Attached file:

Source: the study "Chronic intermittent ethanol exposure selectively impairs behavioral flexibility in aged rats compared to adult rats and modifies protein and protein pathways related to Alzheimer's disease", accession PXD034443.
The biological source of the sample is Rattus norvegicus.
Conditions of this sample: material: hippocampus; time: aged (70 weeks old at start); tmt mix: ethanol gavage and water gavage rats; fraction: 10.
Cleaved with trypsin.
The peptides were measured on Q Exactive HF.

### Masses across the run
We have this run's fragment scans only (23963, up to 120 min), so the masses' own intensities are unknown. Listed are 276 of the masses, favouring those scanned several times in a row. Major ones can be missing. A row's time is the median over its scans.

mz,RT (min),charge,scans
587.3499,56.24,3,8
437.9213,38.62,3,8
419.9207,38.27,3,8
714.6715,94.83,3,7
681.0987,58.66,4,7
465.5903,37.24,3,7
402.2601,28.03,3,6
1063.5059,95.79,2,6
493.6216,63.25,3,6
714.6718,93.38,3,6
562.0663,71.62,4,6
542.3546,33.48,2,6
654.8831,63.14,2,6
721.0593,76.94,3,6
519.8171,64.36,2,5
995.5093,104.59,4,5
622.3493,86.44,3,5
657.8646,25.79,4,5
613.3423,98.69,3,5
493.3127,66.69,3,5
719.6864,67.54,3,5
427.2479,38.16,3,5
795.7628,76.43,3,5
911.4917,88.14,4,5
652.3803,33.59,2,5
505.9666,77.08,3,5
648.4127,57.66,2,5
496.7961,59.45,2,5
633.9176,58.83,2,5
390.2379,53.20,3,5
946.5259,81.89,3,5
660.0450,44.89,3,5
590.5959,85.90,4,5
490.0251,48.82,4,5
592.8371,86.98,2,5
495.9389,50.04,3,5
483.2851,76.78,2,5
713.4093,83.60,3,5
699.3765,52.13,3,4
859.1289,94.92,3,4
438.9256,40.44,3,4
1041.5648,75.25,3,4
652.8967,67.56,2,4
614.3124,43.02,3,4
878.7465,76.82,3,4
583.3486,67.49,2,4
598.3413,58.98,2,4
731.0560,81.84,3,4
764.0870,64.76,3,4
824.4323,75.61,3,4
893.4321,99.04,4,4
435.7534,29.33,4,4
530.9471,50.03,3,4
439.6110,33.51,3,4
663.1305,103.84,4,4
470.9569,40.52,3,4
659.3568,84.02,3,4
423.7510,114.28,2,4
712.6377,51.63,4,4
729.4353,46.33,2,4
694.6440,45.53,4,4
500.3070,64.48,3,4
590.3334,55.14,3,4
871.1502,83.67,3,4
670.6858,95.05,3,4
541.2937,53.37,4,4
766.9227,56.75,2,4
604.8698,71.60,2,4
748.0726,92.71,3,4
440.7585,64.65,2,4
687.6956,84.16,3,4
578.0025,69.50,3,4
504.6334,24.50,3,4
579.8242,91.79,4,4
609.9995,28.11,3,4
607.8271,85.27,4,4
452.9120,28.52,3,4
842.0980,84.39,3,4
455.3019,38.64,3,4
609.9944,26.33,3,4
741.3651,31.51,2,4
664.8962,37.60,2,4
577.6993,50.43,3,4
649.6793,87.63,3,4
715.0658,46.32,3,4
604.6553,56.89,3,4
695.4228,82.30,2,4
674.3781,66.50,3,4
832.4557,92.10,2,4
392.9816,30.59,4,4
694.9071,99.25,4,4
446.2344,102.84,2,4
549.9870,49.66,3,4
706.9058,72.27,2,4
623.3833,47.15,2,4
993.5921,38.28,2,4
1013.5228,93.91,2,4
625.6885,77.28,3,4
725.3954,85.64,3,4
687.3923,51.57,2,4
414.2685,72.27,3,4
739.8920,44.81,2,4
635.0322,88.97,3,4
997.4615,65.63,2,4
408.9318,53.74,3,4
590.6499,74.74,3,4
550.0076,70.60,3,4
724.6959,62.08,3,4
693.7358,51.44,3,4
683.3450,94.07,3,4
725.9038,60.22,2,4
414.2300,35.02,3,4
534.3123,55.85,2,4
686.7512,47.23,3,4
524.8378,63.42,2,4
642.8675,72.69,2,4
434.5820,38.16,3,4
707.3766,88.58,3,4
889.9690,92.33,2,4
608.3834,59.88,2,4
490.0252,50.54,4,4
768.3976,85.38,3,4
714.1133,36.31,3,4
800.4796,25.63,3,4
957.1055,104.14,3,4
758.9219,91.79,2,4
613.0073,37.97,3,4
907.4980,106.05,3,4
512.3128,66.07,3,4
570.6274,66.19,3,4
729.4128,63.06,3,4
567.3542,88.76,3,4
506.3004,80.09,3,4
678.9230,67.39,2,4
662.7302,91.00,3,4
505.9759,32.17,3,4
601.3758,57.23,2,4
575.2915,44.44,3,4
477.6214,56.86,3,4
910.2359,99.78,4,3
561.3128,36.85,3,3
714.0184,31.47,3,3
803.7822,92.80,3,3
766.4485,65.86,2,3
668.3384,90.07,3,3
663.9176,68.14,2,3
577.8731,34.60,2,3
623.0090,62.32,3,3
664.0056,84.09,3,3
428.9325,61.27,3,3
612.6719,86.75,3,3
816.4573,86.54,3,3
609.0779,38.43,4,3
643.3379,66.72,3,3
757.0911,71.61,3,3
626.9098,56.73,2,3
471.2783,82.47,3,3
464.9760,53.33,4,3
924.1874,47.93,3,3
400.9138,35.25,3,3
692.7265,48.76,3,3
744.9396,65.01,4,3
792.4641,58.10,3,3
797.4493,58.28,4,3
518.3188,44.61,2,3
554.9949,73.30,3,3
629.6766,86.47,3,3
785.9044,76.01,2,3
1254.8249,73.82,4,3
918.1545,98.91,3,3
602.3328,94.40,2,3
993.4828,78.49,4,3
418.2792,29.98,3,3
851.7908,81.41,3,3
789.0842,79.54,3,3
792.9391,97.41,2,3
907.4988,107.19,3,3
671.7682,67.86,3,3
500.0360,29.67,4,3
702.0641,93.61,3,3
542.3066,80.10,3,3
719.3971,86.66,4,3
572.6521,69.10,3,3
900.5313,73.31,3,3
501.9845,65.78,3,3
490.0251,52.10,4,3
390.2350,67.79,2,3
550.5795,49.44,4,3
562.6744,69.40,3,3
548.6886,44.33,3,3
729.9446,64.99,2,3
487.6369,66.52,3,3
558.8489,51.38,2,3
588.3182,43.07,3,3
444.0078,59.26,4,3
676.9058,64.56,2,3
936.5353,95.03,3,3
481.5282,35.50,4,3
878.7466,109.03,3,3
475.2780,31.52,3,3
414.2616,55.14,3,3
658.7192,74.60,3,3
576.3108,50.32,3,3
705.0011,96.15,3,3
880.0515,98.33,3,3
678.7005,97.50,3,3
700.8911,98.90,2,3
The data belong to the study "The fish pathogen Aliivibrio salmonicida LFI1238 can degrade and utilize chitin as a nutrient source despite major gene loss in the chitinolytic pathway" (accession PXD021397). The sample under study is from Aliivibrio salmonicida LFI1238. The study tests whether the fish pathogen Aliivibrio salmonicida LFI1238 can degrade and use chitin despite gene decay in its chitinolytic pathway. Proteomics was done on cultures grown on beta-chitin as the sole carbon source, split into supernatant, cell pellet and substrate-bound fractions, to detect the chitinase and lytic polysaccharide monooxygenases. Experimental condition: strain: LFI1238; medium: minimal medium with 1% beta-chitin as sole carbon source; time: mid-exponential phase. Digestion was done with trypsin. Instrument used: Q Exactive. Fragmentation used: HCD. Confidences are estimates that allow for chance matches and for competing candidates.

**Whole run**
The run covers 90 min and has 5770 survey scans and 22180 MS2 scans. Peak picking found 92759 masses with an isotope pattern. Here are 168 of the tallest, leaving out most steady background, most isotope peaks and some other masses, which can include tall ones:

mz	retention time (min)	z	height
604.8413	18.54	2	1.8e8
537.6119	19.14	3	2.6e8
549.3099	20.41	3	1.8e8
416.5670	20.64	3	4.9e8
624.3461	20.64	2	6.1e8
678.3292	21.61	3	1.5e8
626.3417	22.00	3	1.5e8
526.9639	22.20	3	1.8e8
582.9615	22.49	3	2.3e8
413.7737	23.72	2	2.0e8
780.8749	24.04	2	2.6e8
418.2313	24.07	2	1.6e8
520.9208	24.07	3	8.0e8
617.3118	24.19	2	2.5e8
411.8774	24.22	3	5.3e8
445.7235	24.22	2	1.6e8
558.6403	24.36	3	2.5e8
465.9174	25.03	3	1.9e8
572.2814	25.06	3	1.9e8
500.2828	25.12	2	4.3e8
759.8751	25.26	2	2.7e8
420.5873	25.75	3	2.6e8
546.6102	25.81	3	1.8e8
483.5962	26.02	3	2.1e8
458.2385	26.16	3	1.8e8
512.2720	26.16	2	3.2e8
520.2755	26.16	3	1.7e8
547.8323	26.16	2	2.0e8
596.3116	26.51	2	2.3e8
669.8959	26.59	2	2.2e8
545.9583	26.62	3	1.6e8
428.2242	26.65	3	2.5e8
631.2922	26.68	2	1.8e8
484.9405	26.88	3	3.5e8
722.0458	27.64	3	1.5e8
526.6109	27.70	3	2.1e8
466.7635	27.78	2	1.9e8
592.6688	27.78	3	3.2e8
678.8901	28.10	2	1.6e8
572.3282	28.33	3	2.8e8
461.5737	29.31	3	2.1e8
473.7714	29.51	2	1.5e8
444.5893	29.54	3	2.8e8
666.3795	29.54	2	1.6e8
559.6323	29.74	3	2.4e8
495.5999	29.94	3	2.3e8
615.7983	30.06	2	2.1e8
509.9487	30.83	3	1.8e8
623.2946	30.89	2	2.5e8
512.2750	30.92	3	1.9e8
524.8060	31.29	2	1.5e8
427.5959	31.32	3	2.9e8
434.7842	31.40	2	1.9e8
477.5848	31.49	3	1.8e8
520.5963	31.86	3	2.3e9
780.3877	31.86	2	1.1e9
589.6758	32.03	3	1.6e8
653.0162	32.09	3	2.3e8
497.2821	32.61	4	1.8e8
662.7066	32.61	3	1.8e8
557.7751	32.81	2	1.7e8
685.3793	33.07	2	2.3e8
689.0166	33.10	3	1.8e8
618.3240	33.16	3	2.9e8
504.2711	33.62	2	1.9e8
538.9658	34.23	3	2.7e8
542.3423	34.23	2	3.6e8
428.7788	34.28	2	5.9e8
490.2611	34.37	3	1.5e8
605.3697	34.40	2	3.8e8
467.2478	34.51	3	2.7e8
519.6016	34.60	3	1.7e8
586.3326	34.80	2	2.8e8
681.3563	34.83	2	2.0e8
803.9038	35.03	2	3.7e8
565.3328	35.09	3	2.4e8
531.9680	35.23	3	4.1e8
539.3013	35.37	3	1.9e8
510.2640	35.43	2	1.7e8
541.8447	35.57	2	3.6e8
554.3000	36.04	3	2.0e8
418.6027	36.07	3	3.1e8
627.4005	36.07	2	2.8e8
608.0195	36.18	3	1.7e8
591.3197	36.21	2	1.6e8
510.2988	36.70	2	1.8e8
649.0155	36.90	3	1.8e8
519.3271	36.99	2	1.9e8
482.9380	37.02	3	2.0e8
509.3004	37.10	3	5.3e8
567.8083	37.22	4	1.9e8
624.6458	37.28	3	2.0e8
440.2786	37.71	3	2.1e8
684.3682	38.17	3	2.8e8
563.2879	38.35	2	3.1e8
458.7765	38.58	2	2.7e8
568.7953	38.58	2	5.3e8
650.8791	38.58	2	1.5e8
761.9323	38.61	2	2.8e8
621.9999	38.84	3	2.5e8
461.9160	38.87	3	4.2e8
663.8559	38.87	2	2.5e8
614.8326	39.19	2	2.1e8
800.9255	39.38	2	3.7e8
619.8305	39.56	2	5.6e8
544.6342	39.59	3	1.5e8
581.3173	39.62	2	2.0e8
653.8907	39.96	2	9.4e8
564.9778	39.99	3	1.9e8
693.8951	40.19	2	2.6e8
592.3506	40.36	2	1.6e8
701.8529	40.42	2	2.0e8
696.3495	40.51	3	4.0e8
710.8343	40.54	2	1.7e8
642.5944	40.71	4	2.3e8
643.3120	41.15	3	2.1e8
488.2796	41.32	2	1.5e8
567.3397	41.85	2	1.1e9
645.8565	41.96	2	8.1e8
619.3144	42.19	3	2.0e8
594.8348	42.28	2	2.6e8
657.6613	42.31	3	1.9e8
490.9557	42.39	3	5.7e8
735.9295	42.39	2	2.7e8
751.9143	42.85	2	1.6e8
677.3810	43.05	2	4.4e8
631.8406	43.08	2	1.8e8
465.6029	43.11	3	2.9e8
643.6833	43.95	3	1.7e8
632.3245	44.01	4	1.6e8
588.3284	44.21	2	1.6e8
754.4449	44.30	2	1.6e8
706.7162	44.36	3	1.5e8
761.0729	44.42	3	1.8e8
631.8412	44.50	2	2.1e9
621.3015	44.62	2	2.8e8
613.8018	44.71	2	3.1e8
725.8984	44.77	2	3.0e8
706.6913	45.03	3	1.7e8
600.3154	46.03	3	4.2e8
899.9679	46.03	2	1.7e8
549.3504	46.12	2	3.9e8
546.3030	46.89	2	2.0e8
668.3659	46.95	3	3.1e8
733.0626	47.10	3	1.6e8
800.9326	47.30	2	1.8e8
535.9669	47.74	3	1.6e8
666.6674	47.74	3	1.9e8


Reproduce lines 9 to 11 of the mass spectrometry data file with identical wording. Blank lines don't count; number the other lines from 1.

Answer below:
587.3499,56.24,3,8
437.9213,38.62,3,8
419.9207,38.27,3,8